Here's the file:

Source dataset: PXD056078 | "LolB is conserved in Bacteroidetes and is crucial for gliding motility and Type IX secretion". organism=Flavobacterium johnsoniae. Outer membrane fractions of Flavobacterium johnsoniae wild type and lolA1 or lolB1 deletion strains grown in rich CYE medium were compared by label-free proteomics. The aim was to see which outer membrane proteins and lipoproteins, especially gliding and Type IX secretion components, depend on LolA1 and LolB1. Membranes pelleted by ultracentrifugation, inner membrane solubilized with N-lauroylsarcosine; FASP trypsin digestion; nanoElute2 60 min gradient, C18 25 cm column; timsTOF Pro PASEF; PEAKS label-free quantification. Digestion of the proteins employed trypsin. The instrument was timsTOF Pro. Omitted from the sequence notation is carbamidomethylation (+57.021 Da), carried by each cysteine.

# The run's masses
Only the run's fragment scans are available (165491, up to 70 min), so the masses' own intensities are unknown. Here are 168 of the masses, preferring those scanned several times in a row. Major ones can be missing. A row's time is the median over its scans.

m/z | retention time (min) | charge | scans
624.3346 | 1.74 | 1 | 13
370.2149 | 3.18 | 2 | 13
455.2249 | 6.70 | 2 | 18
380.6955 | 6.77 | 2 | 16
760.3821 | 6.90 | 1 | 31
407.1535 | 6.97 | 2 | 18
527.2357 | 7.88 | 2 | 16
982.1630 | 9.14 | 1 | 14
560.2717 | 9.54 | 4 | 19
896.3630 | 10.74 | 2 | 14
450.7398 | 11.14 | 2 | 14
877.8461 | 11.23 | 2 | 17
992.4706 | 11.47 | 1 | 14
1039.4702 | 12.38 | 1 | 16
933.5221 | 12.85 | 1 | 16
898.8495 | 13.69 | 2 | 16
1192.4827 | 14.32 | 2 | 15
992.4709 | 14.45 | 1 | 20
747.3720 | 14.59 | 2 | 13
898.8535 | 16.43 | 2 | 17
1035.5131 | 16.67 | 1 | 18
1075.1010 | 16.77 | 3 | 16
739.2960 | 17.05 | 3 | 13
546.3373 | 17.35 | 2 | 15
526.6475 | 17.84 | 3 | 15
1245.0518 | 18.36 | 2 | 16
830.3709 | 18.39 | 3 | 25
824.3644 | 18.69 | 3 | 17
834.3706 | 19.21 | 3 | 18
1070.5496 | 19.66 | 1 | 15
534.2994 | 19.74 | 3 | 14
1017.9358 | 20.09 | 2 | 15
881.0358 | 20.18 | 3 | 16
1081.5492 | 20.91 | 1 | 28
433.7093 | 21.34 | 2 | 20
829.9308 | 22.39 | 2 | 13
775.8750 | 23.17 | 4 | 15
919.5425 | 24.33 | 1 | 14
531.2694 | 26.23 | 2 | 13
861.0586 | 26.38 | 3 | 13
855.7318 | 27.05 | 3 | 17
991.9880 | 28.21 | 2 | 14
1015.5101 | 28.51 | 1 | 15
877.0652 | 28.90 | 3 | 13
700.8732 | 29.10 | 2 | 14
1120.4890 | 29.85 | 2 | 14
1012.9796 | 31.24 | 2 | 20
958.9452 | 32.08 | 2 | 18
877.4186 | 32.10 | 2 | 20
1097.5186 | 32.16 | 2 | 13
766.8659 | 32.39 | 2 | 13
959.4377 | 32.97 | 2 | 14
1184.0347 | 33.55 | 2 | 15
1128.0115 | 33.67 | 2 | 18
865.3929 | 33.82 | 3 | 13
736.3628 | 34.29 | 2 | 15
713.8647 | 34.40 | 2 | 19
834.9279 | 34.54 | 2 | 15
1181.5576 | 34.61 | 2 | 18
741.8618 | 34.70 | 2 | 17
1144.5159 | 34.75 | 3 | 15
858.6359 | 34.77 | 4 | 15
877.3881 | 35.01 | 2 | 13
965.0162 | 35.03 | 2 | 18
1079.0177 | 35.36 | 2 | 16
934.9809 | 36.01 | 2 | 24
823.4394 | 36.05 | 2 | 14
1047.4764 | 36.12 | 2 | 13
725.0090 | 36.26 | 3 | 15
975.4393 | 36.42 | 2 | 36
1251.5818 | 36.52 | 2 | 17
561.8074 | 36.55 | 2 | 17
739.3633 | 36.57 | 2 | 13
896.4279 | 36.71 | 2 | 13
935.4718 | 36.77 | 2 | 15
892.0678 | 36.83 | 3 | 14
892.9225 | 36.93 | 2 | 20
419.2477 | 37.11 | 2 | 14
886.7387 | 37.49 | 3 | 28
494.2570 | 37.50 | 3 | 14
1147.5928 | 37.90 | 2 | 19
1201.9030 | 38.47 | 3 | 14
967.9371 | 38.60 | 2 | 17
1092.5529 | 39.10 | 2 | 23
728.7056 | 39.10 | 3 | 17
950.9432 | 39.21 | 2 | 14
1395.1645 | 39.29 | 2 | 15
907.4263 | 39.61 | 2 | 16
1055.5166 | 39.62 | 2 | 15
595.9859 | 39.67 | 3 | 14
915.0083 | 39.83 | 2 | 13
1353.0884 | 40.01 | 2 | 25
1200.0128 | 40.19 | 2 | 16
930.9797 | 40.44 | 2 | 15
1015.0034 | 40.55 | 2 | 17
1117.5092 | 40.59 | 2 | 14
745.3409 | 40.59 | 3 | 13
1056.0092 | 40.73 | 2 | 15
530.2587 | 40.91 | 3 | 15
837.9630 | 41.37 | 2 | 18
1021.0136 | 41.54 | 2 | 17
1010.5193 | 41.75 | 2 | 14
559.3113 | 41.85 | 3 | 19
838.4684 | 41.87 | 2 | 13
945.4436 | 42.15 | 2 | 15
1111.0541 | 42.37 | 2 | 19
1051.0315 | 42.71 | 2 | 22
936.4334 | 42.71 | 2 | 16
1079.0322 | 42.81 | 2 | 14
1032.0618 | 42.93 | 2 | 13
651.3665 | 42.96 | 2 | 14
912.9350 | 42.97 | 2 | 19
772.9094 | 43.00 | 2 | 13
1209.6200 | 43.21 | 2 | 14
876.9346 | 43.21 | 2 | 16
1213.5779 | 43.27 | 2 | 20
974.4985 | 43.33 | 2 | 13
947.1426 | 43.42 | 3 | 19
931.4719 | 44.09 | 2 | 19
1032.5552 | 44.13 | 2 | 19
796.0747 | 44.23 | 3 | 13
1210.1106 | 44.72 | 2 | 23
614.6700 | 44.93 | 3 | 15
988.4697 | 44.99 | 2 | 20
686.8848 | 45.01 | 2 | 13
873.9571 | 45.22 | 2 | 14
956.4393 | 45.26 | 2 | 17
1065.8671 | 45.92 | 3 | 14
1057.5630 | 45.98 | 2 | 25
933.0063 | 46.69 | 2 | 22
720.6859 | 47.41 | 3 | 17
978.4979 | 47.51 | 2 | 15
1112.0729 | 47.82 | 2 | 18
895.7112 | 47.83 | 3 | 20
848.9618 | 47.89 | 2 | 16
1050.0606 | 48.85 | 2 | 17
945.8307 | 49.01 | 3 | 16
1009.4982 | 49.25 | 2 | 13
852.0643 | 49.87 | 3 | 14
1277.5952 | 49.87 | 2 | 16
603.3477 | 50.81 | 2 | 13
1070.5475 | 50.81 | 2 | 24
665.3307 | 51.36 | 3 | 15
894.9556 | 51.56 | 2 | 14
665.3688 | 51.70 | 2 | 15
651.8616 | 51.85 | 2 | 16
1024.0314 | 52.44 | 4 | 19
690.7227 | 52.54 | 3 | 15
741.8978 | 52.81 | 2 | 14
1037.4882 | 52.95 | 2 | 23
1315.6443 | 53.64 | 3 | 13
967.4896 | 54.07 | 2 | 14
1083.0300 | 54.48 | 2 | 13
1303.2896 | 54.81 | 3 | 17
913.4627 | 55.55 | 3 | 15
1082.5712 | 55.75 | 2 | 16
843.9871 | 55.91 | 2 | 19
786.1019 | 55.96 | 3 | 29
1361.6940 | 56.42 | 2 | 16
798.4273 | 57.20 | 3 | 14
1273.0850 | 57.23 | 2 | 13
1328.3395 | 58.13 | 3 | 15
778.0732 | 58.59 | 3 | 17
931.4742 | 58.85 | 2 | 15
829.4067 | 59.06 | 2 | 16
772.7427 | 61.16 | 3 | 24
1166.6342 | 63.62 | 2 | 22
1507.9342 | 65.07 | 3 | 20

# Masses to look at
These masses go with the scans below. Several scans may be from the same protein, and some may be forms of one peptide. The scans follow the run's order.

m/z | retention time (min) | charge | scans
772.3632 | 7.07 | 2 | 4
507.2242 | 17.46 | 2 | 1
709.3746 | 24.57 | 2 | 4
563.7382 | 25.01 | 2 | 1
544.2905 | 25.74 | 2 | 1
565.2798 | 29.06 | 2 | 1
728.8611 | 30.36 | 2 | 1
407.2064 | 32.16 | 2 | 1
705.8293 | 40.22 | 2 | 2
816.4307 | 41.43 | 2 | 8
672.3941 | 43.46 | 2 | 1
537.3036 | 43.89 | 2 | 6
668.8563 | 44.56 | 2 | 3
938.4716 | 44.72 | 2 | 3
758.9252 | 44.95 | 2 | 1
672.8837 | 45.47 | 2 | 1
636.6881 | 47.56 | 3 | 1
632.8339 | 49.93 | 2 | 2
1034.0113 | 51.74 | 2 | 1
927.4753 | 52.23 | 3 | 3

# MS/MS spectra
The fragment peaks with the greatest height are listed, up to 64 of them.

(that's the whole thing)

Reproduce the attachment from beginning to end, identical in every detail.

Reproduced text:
Source dataset: PXD056078 | "LolB is conserved in Bacteroidetes and is crucial for gliding motility and Type IX secretion". organism=Flavobacterium johnsoniae. Outer membrane fractions of Flavobacterium johnsoniae wild type and lolA1 or lolB1 deletion strains grown in rich CYE medium were compared by label-free proteomics. The aim was to see which outer membrane proteins and lipoproteins, especially gliding and Type IX secretion components, depend on LolA1 and LolB1. Membranes pelleted by ultracentrifugation, inner membrane solubilized with N-lauroylsarcosine; FASP trypsin digestion; nanoElute2 60 min gradient, C18 25 cm column; timsTOF Pro PASEF; PEAKS label-free quantification. Digestion of the proteins employed trypsin. The instrument was timsTOF Pro. Omitted from the sequence notation is carbamidomethylation (+57.021 Da), carried by each cysteine.

# The run's masses
Only the run's fragment scans are available (165491, up to 70 min), so the masses' own intensities are unknown. Here are 168 of the masses, preferring those scanned several times in a row. Major ones can be missing. A row's time is the median over its scans.

m/z | retention time (min) | charge | scans
624.3346 | 1.74 | 1 | 13
370.2149 | 3.18 | 2 | 13
455.2249 | 6.70 | 2 | 18
380.6955 | 6.77 | 2 | 16
760.3821 | 6.90 | 1 | 31
407.1535 | 6.97 | 2 | 18
527.2357 | 7.88 | 2 | 16
982.1630 | 9.14 | 1 | 14
560.2717 | 9.54 | 4 | 19
896.3630 | 10.74 | 2 | 14
450.7398 | 11.14 | 2 | 14
877.8461 | 11.23 | 2 | 17
992.4706 | 11.47 | 1 | 14
1039.4702 | 12.38 | 1 | 16
933.5221 | 12.85 | 1 | 16
898.8495 | 13.69 | 2 | 16
1192.4827 | 14.32 | 2 | 15
992.4709 | 14.45 | 1 | 20
747.3720 | 14.59 | 2 | 13
898.8535 | 16.43 | 2 | 17
1035.5131 | 16.67 | 1 | 18
1075.1010 | 16.77 | 3 | 16
739.2960 | 17.05 | 3 | 13
546.3373 | 17.35 | 2 | 15
526.6475 | 17.84 | 3 | 15
1245.0518 | 18.36 | 2 | 16
830.3709 | 18.39 | 3 | 25
824.3644 | 18.69 | 3 | 17
834.3706 | 19.21 | 3 | 18
1070.5496 | 19.66 | 1 | 15
534.2994 | 19.74 | 3 | 14
1017.9358 | 20.09 | 2 | 15
881.0358 | 20.18 | 3 | 16
1081.5492 | 20.91 | 1 | 28
433.7093 | 21.34 | 2 | 20
829.9308 | 22.39 | 2 | 13
775.8750 | 23.17 | 4 | 15
919.5425 | 24.33 | 1 | 14
531.2694 | 26.23 | 2 | 13
861.0586 | 26.38 | 3 | 13
855.7318 | 27.05 | 3 | 17
991.9880 | 28.21 | 2 | 14
1015.5101 | 28.51 | 1 | 15
877.0652 | 28.90 | 3 | 13
700.8732 | 29.10 | 2 | 14
1120.4890 | 29.85 | 2 | 14
1012.9796 | 31.24 | 2 | 20
958.9452 | 32.08 | 2 | 18
877.4186 | 32.10 | 2 | 20
1097.5186 | 32.16 | 2 | 13
766.8659 | 32.39 | 2 | 13
959.4377 | 32.97 | 2 | 14
1184.0347 | 33.55 | 2 | 15
1128.0115 | 33.67 | 2 | 18
865.3929 | 33.82 | 3 | 13
736.3628 | 34.29 | 2 | 15
713.8647 | 34.40 | 2 | 19
834.9279 | 34.54 | 2 | 15
1181.5576 | 34.61 | 2 | 18
741.8618 | 34.70 | 2 | 17
1144.5159 | 34.75 | 3 | 15
858.6359 | 34.77 | 4 | 15
877.3881 | 35.01 | 2 | 13
965.0162 | 35.03 | 2 | 18
1079.0177 | 35.36 | 2 | 16
934.9809 | 36.01 | 2 | 24
823.4394 | 36.05 | 2 | 14
1047.4764 | 36.12 | 2 | 13
725.0090 | 36.26 | 3 | 15
975.4393 | 36.42 | 2 | 36
1251.5818 | 36.52 | 2 | 17
561.8074 | 36.55 | 2 | 17
739.3633 | 36.57 | 2 | 13
896.4279 | 36.71 | 2 | 13
935.4718 | 36.77 | 2 | 15
892.0678 | 36.83 | 3 | 14
892.9225 | 36.93 | 2 | 20
419.2477 | 37.11 | 2 | 14
886.7387 | 37.49 | 3 | 28
494.2570 | 37.50 | 3 | 14
1147.5928 | 37.90 | 2 | 19
1201.9030 | 38.47 | 3 | 14
967.9371 | 38.60 | 2 | 17
1092.5529 | 39.10 | 2 | 23
728.7056 | 39.10 | 3 | 17
950.9432 | 39.21 | 2 | 14
1395.1645 | 39.29 | 2 | 15
907.4263 | 39.61 | 2 | 16
1055.5166 | 39.62 | 2 | 15
595.9859 | 39.67 | 3 | 14
915.0083 | 39.83 | 2 | 13
1353.0884 | 40.01 | 2 | 25
1200.0128 | 40.19 | 2 | 16
930.9797 | 40.44 | 2 | 15
1015.0034 | 40.55 | 2 | 17
1117.5092 | 40.59 | 2 | 14
745.3409 | 40.59 | 3 | 13
1056.0092 | 40.73 | 2 | 15
530.2587 | 40.91 | 3 | 15
837.9630 | 41.37 | 2 | 18
1021.0136 | 41.54 | 2 | 17
1010.5193 | 41.75 | 2 | 14
559.3113 | 41.85 | 3 | 19
838.4684 | 41.87 | 2 | 13
945.4436 | 42.15 | 2 | 15
1111.0541 | 42.37 | 2 | 19
1051.0315 | 42.71 | 2 | 22
936.4334 | 42.71 | 2 | 16
1079.0322 | 42.81 | 2 | 14
1032.0618 | 42.93 | 2 | 13
651.3665 | 42.96 | 2 | 14
912.9350 | 42.97 | 2 | 19
772.9094 | 43.00 | 2 | 13
1209.6200 | 43.21 | 2 | 14
876.9346 | 43.21 | 2 | 16
1213.5779 | 43.27 | 2 | 20
974.4985 | 43.33 | 2 | 13
947.1426 | 43.42 | 3 | 19
931.4719 | 44.09 | 2 | 19
1032.5552 | 44.13 | 2 | 19
796.0747 | 44.23 | 3 | 13
1210.1106 | 44.72 | 2 | 23
614.6700 | 44.93 | 3 | 15
988.4697 | 44.99 | 2 | 20
686.8848 | 45.01 | 2 | 13
873.9571 | 45.22 | 2 | 14
956.4393 | 45.26 | 2 | 17
1065.8671 | 45.92 | 3 | 14
1057.5630 | 45.98 | 2 | 25
933.0063 | 46.69 | 2 | 22
720.6859 | 47.41 | 3 | 17
978.4979 | 47.51 | 2 | 15
1112.0729 | 47.82 | 2 | 18
895.7112 | 47.83 | 3 | 20
848.9618 | 47.89 | 2 | 16
1050.0606 | 48.85 | 2 | 17
945.8307 | 49.01 | 3 | 16
1009.4982 | 49.25 | 2 | 13
852.0643 | 49.87 | 3 | 14
1277.5952 | 49.87 | 2 | 16
603.3477 | 50.81 | 2 | 13
1070.5475 | 50.81 | 2 | 24
665.3307 | 51.36 | 3 | 15
894.9556 | 51.56 | 2 | 14
665.3688 | 51.70 | 2 | 15
651.8616 | 51.85 | 2 | 16
1024.0314 | 52.44 | 4 | 19
690.7227 | 52.54 | 3 | 15
741.8978 | 52.81 | 2 | 14
1037.4882 | 52.95 | 2 | 23
1315.6443 | 53.64 | 3 | 13
967.4896 | 54.07 | 2 | 14
1083.0300 | 54.48 | 2 | 13
1303.2896 | 54.81 | 3 | 17
913.4627 | 55.55 | 3 | 15
1082.5712 | 55.75 | 2 | 16
843.9871 | 55.91 | 2 | 19
786.1019 | 55.96 | 3 | 29
1361.6940 | 56.42 | 2 | 16
798.4273 | 57.20 | 3 | 14
1273.0850 | 57.23 | 2 | 13
1328.3395 | 58.13 | 3 | 15
778.0732 | 58.59 | 3 | 17
931.4742 | 58.85 | 2 | 15
829.4067 | 59.06 | 2 | 16
772.7427 | 61.16 | 3 | 24
1166.6342 | 63.62 | 2 | 22
1507.9342 | 65.07 | 3 | 20

# Masses to look at
These masses go with the scans below. Several scans may be from the same protein, and some may be forms of one peptide. The scans follow the run's order.

m/z | retention time (min) | charge | scans
772.3632 | 7.07 | 2 | 4
507.2242 | 17.46 | 2 | 1
709.3746 | 24.57 | 2 | 4
563.7382 | 25.01 | 2 | 1
544.2905 | 25.74 | 2 | 1
565.2798 | 29.06 | 2 | 1
728.8611 | 30.36 | 2 | 1
407.2064 | 32.16 | 2 | 1
705.8293 | 40.22 | 2 | 2
816.4307 | 41.43 | 2 | 8
672.3941 | 43.46 | 2 | 1
537.3036 | 43.89 | 2 | 6
668.8563 | 44.56 | 2 | 3
938.4716 | 44.72 | 2 | 3
758.9252 | 44.95 | 2 | 1
672.8837 | 45.47 | 2 | 1
636.6881 | 47.56 | 3 | 1
632.8339 | 49.93 | 2 | 2
1034.0113 | 51.74 | 2 | 1
927.4753 | 52.23 | 3 | 3

# MS/MS spectra
The fragment peaks with the greatest height are listed, up to 64 of them.